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Beyond Branding is written by members of The Medinge Group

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November 19, 2005

A night out at the movies may be a thing of the past 

Below is a response I made at Adpulp after following a link from Mike Bawden’s Much Ado about Marketing blog. The posts relate to a disappointing box-office summer in the United States, and query whether the is relevant.
has never stopped, and a lot of it has been driven by what technology can offer consumers. What this is part of is an even greater trend begun by the first —now that we can “own” (more correctly, license) a movie on DVD, the continues its slide into becoming more defunct. Yes, it remains a special night out, and cinemas are right to have more luxurious surroundings to entice us there—but they are becoming more “ attractions for locals” when DVDs offer similar potential clarity and the chance to pause, rewind and allow for bathroom breaks.
   Possible reversals to the trend will include a sense of community, one which we predict at the beginnings of each decade, but we have so far been wrong. The ’80s were meant to be less selfish than the ’70s, and we were wrong. The ’90s had the same selfishness but with a bent. The 2000s have begun with the same . American consumers, in particular, seem caught up in the idea that they are the stars of their personal TV shows, as though The Truman Show were real for them, and products and services have continued to treat them accordingly. Only if a sense of returns—the opposite of the behaviour exemplified by Fear Factor or Survivor contestants—will we start seeing a reversal, or at least a realization that our individual, selfish “personal stardom” is a farce in the big picture.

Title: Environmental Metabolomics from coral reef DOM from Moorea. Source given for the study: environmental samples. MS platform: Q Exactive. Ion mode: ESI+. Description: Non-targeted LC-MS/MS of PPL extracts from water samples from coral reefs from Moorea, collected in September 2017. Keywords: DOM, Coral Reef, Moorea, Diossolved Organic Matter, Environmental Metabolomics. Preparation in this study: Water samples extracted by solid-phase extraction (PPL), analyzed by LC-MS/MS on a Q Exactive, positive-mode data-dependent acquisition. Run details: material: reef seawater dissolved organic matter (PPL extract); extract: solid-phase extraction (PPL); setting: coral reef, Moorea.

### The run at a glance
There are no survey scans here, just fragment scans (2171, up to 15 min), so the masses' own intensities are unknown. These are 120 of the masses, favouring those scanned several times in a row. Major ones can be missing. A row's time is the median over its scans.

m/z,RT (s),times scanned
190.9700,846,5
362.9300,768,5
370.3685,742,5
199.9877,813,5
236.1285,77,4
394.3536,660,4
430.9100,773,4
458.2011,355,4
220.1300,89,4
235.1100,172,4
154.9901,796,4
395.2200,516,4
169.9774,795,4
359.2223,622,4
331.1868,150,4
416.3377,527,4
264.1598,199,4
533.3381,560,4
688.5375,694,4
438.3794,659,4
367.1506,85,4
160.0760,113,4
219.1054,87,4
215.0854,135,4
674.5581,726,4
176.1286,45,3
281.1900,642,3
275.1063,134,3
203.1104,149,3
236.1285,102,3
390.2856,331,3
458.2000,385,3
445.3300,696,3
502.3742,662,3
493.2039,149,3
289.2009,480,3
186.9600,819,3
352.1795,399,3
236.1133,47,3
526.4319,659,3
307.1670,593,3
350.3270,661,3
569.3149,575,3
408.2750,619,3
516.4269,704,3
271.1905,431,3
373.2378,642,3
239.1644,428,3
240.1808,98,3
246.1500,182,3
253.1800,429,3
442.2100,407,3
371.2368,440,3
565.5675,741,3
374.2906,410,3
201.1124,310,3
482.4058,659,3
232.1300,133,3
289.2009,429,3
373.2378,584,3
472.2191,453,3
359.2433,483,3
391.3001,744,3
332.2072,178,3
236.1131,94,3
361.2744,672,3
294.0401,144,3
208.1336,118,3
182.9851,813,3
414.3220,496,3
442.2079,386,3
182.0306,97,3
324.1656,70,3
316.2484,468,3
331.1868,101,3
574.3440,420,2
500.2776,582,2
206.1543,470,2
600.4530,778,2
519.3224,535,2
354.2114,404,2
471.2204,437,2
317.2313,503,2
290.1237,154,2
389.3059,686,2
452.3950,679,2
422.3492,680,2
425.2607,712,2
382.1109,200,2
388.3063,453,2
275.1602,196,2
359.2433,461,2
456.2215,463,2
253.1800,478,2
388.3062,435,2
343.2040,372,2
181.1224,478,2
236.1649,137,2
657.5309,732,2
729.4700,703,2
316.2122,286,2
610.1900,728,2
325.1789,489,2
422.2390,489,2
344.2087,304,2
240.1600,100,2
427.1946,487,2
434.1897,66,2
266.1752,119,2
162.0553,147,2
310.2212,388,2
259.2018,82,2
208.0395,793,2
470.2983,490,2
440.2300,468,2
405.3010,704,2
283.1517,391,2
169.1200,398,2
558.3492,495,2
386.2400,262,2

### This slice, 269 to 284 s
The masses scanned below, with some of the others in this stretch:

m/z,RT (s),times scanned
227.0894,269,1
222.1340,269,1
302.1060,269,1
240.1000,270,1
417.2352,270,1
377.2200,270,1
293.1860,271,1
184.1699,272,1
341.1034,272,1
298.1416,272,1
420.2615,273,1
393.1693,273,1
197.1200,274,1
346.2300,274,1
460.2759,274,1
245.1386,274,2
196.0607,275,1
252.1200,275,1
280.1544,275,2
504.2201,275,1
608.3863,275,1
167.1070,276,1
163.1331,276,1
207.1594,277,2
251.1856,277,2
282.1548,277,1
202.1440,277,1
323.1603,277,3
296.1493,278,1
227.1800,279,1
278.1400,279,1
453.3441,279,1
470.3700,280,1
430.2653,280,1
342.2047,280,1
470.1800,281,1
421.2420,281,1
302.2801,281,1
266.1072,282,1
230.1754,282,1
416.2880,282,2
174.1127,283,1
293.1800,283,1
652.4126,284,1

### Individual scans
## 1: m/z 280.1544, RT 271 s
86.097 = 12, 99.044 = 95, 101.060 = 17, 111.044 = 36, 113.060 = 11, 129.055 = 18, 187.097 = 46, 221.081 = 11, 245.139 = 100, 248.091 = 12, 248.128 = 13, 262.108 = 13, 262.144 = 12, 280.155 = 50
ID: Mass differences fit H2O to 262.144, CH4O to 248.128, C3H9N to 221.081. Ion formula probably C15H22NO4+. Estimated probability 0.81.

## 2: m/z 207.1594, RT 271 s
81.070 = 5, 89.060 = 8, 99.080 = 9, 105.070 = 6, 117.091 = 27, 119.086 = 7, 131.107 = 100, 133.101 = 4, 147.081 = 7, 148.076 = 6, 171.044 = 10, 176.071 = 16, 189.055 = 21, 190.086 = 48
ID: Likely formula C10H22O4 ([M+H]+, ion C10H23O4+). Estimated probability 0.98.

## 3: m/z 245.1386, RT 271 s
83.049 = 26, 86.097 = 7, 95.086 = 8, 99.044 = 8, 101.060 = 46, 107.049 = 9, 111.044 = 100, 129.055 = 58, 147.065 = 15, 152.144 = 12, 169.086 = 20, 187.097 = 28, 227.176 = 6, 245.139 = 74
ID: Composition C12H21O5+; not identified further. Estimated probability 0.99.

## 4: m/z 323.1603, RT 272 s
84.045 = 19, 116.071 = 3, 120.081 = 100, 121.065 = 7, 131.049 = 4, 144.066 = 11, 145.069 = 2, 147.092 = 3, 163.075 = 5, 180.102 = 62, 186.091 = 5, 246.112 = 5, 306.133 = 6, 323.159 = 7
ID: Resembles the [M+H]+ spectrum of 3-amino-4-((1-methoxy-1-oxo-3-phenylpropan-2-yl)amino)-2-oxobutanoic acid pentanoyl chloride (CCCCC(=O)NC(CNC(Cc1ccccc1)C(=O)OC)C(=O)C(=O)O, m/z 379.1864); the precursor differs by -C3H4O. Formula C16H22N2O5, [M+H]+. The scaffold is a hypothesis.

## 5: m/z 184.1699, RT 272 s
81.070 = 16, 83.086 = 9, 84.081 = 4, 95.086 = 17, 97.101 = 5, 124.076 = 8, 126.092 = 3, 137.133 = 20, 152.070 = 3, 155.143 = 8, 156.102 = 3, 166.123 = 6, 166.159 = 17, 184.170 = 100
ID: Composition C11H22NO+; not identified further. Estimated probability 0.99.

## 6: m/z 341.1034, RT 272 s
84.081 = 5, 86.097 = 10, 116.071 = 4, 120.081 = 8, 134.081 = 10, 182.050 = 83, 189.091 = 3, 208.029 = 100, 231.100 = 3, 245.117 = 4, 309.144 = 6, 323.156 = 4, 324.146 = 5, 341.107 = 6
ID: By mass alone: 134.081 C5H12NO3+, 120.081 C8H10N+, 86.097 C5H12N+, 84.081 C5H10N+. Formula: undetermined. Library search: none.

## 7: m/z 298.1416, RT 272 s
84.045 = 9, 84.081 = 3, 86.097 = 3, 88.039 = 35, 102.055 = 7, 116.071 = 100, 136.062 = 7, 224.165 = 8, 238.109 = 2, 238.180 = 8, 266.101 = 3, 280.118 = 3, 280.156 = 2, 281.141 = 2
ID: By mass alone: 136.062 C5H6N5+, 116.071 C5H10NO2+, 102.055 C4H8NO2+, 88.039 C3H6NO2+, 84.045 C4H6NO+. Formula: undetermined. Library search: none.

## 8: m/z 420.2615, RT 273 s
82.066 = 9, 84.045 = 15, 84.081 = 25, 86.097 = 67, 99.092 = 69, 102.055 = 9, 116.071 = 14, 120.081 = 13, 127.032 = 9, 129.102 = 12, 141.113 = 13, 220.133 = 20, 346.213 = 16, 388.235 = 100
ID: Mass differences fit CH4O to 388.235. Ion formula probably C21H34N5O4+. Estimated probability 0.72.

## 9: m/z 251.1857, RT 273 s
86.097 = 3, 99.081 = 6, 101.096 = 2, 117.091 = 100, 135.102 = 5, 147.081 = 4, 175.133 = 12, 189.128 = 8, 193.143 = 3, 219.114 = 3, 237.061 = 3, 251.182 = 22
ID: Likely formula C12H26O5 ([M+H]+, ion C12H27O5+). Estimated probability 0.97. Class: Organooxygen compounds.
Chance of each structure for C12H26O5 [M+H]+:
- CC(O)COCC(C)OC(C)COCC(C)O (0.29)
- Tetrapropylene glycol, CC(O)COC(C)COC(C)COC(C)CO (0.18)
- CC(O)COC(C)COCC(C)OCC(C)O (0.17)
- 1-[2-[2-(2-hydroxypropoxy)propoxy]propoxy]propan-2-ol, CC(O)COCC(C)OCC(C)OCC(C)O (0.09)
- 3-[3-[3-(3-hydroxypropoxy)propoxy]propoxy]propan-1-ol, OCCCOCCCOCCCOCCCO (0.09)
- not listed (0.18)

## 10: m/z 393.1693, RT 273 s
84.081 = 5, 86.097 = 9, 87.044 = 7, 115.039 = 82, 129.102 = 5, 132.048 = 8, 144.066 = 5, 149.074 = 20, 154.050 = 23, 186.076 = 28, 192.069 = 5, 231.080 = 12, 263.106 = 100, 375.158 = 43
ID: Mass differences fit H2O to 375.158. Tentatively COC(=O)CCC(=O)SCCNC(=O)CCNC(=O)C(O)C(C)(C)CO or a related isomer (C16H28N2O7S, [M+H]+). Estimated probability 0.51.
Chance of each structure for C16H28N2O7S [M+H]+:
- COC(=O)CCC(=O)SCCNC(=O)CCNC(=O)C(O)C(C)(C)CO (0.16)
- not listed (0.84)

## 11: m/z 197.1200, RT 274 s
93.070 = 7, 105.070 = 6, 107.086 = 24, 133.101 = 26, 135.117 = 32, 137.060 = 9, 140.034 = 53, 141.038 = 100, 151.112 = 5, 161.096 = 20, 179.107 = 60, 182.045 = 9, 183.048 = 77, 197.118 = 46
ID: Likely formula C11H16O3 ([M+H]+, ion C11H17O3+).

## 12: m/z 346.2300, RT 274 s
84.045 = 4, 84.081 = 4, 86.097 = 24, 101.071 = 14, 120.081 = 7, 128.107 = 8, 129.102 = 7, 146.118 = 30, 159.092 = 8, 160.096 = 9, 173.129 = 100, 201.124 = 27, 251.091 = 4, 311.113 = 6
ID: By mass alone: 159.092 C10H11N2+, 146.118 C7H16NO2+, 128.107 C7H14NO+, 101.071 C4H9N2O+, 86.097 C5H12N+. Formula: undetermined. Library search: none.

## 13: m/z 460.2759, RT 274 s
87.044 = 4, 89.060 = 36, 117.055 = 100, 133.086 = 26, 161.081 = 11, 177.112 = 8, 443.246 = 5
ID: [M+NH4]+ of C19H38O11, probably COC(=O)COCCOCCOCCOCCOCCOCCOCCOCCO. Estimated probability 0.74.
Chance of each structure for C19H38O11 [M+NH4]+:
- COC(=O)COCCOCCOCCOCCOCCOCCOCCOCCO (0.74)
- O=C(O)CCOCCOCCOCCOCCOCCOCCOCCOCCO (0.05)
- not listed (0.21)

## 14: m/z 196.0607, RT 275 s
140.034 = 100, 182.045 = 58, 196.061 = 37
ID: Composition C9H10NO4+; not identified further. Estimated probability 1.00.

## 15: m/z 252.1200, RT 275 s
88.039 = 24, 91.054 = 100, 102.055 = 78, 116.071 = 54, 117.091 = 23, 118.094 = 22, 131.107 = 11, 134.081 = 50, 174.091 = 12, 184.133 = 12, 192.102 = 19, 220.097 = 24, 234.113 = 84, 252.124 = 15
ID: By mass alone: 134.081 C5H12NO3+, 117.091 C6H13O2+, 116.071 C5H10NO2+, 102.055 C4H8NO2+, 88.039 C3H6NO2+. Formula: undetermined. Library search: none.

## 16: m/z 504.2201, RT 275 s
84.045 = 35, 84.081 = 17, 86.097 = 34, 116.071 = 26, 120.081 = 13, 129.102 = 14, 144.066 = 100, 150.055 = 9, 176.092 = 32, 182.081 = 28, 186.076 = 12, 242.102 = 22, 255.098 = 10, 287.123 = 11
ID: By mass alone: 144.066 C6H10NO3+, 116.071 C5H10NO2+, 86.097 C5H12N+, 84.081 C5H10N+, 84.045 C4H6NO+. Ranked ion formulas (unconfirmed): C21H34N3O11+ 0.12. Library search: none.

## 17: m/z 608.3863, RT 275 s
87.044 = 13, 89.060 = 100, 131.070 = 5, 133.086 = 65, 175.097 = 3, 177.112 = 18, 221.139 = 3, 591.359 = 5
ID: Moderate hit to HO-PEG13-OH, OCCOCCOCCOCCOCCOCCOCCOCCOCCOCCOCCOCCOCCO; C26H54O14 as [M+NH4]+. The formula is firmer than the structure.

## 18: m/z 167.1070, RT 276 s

I don’t advocate for a second that we all dress in the same Mao suit or see the same movie, but there are many things which we have in common. The idea of “”, for instance, is common throughout most of our 6·5 billion, but we just aren’t at the same stage in our respective countries to demand that of our leaders. I still hold hope for the as a uniter, for the wind-up $100 for developing countries, and sufficient people wanting to help their fellow human beings, but to achieve this we need to change our thinking from “starring roles” to “supporting roles”—something which will take a bit of a societal shake-up to kick off. Sadly, didn’t manage to unite the world beyond October 1, 2001, so it makes you wonder.
   Perhaps there will be that one great movie, or that one great movement, that will speak to every person deeply. Or, maybe the cinema will simply have to adapt to our ever-segmenting tastes, become venues for digital , and develop new technologies where small booths see the movie of their choice, on larger-than-TV screens—an intermediate step before we become engaged in experiences.
   Not much directly on , but there is much on the underlying reasons behind why Beyond Branding was even written.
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